Day 1 of Marseille!

On Friday, I survived my five hours of class!  Phew.  That was tough.

Saturday, I went to the Lyon public library with Colton, enjoyed a fancy lunch of pasta and turkey cordon bleu at his place, and then met up with Cynthia to play some Scrabble.  (Guess who won.)  After that game, Cynthia and I enjoyed some very filling (and quite cheap) crepes at a nearby restaurant.  Delicious!

This morning (Sunday), Colton and I boarded a 9am train headed to Marseille, a port city in the south of France.  After just under 2 hours, we arrived!

The train station in Marseille.

We then caught the metro (which was conveniently attached the train station) and headed to our hotel.

The lobby of our hotel - very chic!

After dropping our bags off, we went out to explore the city, find some lunch and eventually make our way to the opera house.

A church on a street in Marseille.

Unfortunately for us, almost everything was closed today (France pretty much shuts down on Sundays).  So, we settled for just walking and taking pictures of pretty buildings.

Streets of Marseille.

The buildings in Marseille are gorgeous, though a bit grungy.  Marseille is the second largest city in France and the largest port city, but it has a fairly bad reputation.  I think it’s pretty charming, though.

The view along the waterfront.

Close up for the Basilique Notre Dame de la Garde. We're going to try to hike up to this tomorrow before our evening concert.

And it has a beautiful waterfront, which makes me feel at home.

The Waterfront.

After we walked along the waterfront (and admired the fresh fish for sale from local vendors), we headed off in search of some lunch.  There is a traditional Marseille dish called Bouillabaisse, which is a soup made up of five fish, tomatoes, white whine, fennel, saffron, and served with croutons and garlic mayonnaise.  I obviously didn’t want any garlic mayonnaise, but I wanted to try the dish.  So, we found a very cute restaurant (with a super nice waiter – kind of a rarity around here!) and ordered some Bouillabaisse.

Traditional Marseille Bouillabaisse.

As you might expect, it was very . . . fishy.  It was alright.  I’m glad I tried it, but it’s not something I’m likely to ever order again.

Then, we were off to the opera!

Colton at the Opera House.

Actually, we were off to TWO operas.  We saw Cavalleria Rusticana and I Pagliacci.  Each was only about an hour and fifteen minutes, so it felt kind of like watching only one opera (thankfully – sorry Colton, I love operas, but two full-length ones in one day might have been a bit too much!).  The first one was alright, but the second one was fantastic.  I’m really glad we went (SO much better than Werther)!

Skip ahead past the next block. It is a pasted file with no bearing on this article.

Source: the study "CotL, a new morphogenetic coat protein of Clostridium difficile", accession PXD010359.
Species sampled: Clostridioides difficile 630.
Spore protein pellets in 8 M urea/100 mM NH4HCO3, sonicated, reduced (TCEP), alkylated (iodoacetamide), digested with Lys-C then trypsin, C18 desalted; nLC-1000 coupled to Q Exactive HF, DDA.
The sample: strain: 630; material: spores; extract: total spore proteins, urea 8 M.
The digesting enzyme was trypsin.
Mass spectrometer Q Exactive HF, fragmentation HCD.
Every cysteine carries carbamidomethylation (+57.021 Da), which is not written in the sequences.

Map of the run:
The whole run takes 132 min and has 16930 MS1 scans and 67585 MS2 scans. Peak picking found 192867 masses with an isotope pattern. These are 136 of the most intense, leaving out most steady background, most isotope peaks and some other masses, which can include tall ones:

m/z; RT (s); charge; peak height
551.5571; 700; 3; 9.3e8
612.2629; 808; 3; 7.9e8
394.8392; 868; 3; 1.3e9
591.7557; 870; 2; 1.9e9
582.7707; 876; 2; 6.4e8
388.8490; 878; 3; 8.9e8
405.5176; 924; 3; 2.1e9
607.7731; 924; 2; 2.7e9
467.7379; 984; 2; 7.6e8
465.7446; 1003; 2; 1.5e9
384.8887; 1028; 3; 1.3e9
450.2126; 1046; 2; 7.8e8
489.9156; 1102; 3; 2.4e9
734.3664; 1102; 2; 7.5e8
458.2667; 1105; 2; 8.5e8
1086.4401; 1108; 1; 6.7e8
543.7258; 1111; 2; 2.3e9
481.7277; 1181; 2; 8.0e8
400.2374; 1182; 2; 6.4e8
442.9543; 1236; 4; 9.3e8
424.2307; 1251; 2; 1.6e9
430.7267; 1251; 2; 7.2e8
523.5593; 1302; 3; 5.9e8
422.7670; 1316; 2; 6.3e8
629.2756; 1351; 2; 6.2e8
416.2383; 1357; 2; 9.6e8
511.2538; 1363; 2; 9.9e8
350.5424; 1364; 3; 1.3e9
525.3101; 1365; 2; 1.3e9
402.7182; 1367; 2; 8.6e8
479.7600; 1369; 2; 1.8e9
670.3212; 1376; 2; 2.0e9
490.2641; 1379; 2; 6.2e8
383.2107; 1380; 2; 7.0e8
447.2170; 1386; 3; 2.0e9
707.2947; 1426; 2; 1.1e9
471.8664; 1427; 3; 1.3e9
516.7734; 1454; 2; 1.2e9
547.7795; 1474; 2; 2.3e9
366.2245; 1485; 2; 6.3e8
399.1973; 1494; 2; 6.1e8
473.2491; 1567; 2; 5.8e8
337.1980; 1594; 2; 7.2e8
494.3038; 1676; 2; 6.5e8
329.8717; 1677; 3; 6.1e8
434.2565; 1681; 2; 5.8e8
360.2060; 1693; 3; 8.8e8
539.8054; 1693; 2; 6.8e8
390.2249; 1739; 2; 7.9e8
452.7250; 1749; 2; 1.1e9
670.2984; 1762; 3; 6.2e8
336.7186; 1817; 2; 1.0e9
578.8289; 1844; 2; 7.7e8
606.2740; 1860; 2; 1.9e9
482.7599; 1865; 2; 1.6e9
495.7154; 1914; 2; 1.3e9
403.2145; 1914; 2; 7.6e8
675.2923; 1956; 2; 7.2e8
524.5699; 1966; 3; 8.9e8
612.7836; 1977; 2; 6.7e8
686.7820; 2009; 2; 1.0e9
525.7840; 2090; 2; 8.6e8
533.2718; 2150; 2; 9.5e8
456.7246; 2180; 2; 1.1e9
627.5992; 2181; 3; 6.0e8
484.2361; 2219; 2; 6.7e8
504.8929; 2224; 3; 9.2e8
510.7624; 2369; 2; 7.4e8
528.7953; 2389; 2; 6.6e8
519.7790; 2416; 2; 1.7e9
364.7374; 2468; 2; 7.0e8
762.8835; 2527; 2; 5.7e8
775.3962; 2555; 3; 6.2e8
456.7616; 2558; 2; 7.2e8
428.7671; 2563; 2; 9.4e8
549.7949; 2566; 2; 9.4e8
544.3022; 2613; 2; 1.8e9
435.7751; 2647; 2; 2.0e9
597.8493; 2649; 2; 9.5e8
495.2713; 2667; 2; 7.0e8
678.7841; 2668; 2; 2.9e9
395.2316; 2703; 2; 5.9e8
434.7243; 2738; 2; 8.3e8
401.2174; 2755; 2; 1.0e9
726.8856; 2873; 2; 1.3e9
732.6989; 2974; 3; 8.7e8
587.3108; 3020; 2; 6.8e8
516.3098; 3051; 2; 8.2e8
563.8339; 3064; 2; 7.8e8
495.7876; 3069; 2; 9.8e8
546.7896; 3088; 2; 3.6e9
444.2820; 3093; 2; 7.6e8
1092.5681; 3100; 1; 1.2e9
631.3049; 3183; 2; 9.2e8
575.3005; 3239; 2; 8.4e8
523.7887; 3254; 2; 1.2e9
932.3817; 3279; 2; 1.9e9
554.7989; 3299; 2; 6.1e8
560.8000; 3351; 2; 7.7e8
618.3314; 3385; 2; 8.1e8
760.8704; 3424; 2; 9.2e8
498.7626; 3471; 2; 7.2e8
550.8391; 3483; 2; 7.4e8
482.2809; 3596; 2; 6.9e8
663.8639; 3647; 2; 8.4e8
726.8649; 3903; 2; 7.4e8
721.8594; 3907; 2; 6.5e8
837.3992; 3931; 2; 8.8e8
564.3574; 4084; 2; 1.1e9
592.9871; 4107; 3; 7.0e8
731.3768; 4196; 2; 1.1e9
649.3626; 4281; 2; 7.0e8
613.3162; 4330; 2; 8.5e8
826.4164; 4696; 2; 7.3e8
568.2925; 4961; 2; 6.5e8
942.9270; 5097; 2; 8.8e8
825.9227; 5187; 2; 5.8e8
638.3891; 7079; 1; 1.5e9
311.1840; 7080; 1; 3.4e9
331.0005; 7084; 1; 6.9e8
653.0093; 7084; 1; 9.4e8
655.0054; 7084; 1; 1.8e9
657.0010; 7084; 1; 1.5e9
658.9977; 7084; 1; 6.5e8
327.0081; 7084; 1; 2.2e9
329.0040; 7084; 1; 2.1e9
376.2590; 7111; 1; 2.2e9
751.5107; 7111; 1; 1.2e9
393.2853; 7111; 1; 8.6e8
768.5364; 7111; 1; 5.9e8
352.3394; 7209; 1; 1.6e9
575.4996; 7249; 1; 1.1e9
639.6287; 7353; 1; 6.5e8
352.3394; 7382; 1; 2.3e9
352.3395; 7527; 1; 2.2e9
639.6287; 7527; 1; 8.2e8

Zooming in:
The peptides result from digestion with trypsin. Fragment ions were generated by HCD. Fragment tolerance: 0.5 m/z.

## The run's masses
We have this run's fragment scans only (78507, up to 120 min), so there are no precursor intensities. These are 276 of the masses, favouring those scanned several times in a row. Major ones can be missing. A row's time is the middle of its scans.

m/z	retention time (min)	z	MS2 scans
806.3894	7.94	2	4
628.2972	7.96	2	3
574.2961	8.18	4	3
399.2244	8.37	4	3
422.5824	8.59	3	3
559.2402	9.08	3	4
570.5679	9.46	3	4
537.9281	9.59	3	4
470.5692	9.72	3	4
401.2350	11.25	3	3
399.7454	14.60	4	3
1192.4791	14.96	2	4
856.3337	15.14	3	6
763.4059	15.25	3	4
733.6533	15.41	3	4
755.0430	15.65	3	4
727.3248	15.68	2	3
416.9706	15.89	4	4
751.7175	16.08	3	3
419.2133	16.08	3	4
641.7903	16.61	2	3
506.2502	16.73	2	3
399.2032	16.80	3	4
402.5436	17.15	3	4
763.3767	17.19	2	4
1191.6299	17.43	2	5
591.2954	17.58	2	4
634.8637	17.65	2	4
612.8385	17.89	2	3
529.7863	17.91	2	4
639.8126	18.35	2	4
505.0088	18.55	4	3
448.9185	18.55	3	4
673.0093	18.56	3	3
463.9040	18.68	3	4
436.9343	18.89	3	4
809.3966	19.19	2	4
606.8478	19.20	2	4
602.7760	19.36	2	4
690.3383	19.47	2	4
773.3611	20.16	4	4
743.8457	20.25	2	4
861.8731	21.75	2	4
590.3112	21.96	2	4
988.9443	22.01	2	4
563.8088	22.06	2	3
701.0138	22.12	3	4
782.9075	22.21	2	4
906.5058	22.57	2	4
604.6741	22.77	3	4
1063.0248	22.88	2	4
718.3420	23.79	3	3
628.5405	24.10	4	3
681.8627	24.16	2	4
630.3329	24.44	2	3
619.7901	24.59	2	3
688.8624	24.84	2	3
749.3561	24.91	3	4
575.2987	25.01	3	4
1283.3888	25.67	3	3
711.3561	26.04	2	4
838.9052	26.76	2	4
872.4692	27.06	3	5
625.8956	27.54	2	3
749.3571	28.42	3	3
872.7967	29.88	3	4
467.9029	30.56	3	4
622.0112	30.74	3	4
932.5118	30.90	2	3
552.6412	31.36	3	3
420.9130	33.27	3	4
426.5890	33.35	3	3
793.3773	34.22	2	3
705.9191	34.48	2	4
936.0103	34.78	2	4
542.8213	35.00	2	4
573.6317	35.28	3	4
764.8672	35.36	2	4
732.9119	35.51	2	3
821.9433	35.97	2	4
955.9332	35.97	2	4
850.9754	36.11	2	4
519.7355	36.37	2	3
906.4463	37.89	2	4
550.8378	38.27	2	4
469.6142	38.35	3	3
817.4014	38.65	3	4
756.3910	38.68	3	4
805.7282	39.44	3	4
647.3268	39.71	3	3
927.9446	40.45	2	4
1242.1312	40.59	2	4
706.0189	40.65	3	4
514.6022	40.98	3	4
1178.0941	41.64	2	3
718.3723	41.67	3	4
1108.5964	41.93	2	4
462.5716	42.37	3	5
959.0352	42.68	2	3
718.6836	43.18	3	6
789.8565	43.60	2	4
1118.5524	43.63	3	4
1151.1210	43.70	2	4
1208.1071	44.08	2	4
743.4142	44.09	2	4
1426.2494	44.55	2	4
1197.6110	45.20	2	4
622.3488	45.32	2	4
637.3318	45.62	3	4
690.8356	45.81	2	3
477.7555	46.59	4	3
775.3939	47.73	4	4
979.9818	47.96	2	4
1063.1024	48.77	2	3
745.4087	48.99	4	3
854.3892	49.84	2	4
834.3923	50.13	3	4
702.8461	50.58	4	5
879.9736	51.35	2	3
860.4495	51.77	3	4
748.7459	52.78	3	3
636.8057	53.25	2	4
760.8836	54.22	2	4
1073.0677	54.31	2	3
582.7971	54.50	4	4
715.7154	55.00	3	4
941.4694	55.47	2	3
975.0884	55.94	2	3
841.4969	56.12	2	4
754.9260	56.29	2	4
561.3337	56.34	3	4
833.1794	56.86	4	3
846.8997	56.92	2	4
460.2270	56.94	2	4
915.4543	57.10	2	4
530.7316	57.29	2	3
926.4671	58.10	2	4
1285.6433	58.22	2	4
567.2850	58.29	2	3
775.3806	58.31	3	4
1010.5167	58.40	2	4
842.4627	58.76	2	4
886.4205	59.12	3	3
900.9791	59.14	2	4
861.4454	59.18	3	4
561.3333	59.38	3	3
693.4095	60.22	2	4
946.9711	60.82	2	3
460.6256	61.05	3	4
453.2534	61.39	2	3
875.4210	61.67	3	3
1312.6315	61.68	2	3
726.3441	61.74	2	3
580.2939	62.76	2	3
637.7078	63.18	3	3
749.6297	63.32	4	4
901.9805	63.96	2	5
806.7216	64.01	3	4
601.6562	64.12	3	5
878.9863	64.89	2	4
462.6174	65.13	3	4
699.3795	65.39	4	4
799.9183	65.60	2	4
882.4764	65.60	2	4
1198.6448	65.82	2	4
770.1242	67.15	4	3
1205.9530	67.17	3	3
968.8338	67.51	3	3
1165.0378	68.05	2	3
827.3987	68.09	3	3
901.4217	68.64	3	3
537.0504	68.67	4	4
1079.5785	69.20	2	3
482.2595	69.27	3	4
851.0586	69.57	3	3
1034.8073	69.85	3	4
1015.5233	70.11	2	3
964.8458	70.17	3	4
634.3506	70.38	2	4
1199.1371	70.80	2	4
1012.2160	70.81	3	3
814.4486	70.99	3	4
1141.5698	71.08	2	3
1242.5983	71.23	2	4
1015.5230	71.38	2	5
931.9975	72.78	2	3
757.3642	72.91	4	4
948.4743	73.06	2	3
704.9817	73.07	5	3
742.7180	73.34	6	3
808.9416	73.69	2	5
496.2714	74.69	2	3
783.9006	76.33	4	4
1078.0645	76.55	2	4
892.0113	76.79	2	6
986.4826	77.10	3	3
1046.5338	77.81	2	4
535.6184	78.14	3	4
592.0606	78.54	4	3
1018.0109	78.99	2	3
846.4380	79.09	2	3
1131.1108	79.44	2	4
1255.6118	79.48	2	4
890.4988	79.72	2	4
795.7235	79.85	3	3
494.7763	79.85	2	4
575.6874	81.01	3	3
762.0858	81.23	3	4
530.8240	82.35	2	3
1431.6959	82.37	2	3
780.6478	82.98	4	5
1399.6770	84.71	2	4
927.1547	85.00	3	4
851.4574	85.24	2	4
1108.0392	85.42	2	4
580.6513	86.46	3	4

The ornate interior of the opera house.

The interior of the opera house was quite ornate – and, unlike the Lyon opera house, none of it has been modernized (which makes me happy).

The view from our back-row seats.

After the opera, we wandered back to our beautiful hotel since absolutely nothing (aside from restaurants) was open.

This evening, while Colton did some reading for class this week (what a good little student!), I took advantage of the large bath in the hotel room and enjoyed my first bath since arriving in France.  Oh, how I’ve missed having a bathtub!  (No jokes necessary – yes, I have been showering.  :-P)

Tomorrow, we’re going to wander around and try to enjoy as much of Marseille as possible before going to a concert (of an opera singer, of course!) tomorrow evening.  We’ll be headed back to Lyon just in time for classes on Tuesday morning.

Oh!  And, I might be crazy.  I’ve (foolishly?) signed up for the Portland half-marathon in October.  That gives me 9 months to get in shape and actually become a runner.  Yikes!

Wasting Time

C² abandoned me this week to head to Grenoble, so I was left to entertain myself on my two days off.  In Seattle, I’m so used to having so many wonderful people to surround myself with (and to fill up all of my time with), that it’s been quite an adjustment to have to spend so much time by myself.  But, I’m getting through.  And Isaac will be here in less than a month, which will be wonderful.  He’s currently scheduled to be here for 2 weeks (arriving on Friday, February 25th, and leaving on Wednesday, March 9th).  But, there’s so much I want to do and see with him that I’m trying to convince him to change his return ticket so that he stays for an additional weekend.  We’ll see if that works out.

Anyway, to entertain myself on Thursday, I ventured out to an outdoor shopping district around the Place Bellecour.  I’ve been out there a few times (it is right next to where Cynthia lives) and it is a wonderful place for people watching.

Rue de la République

So, I spent some time wandering through stores and checking out all of the people who were busily getting the most out of les soldes.

The carousel on Rue de la République.

I then wandered down some side streets near the Rue de la République, and found a restaurant that mom and I had eaten at when she was here.  It looked super fancy (but the people who were eating there had jeans on, so we didn’t feel like they would frown on us (too much)), so we went in and had some delicious appetizers and salads.  Mom had the famous salade lyonnaise, which is a salad with fried bacon bits on it and egg.  It’s quite tasty.  I had smoked salmon with toast.  Yum!  I forgot to take pictures of the food when we had it, but at least I now have a picture of the restaurant:

The Restaurant.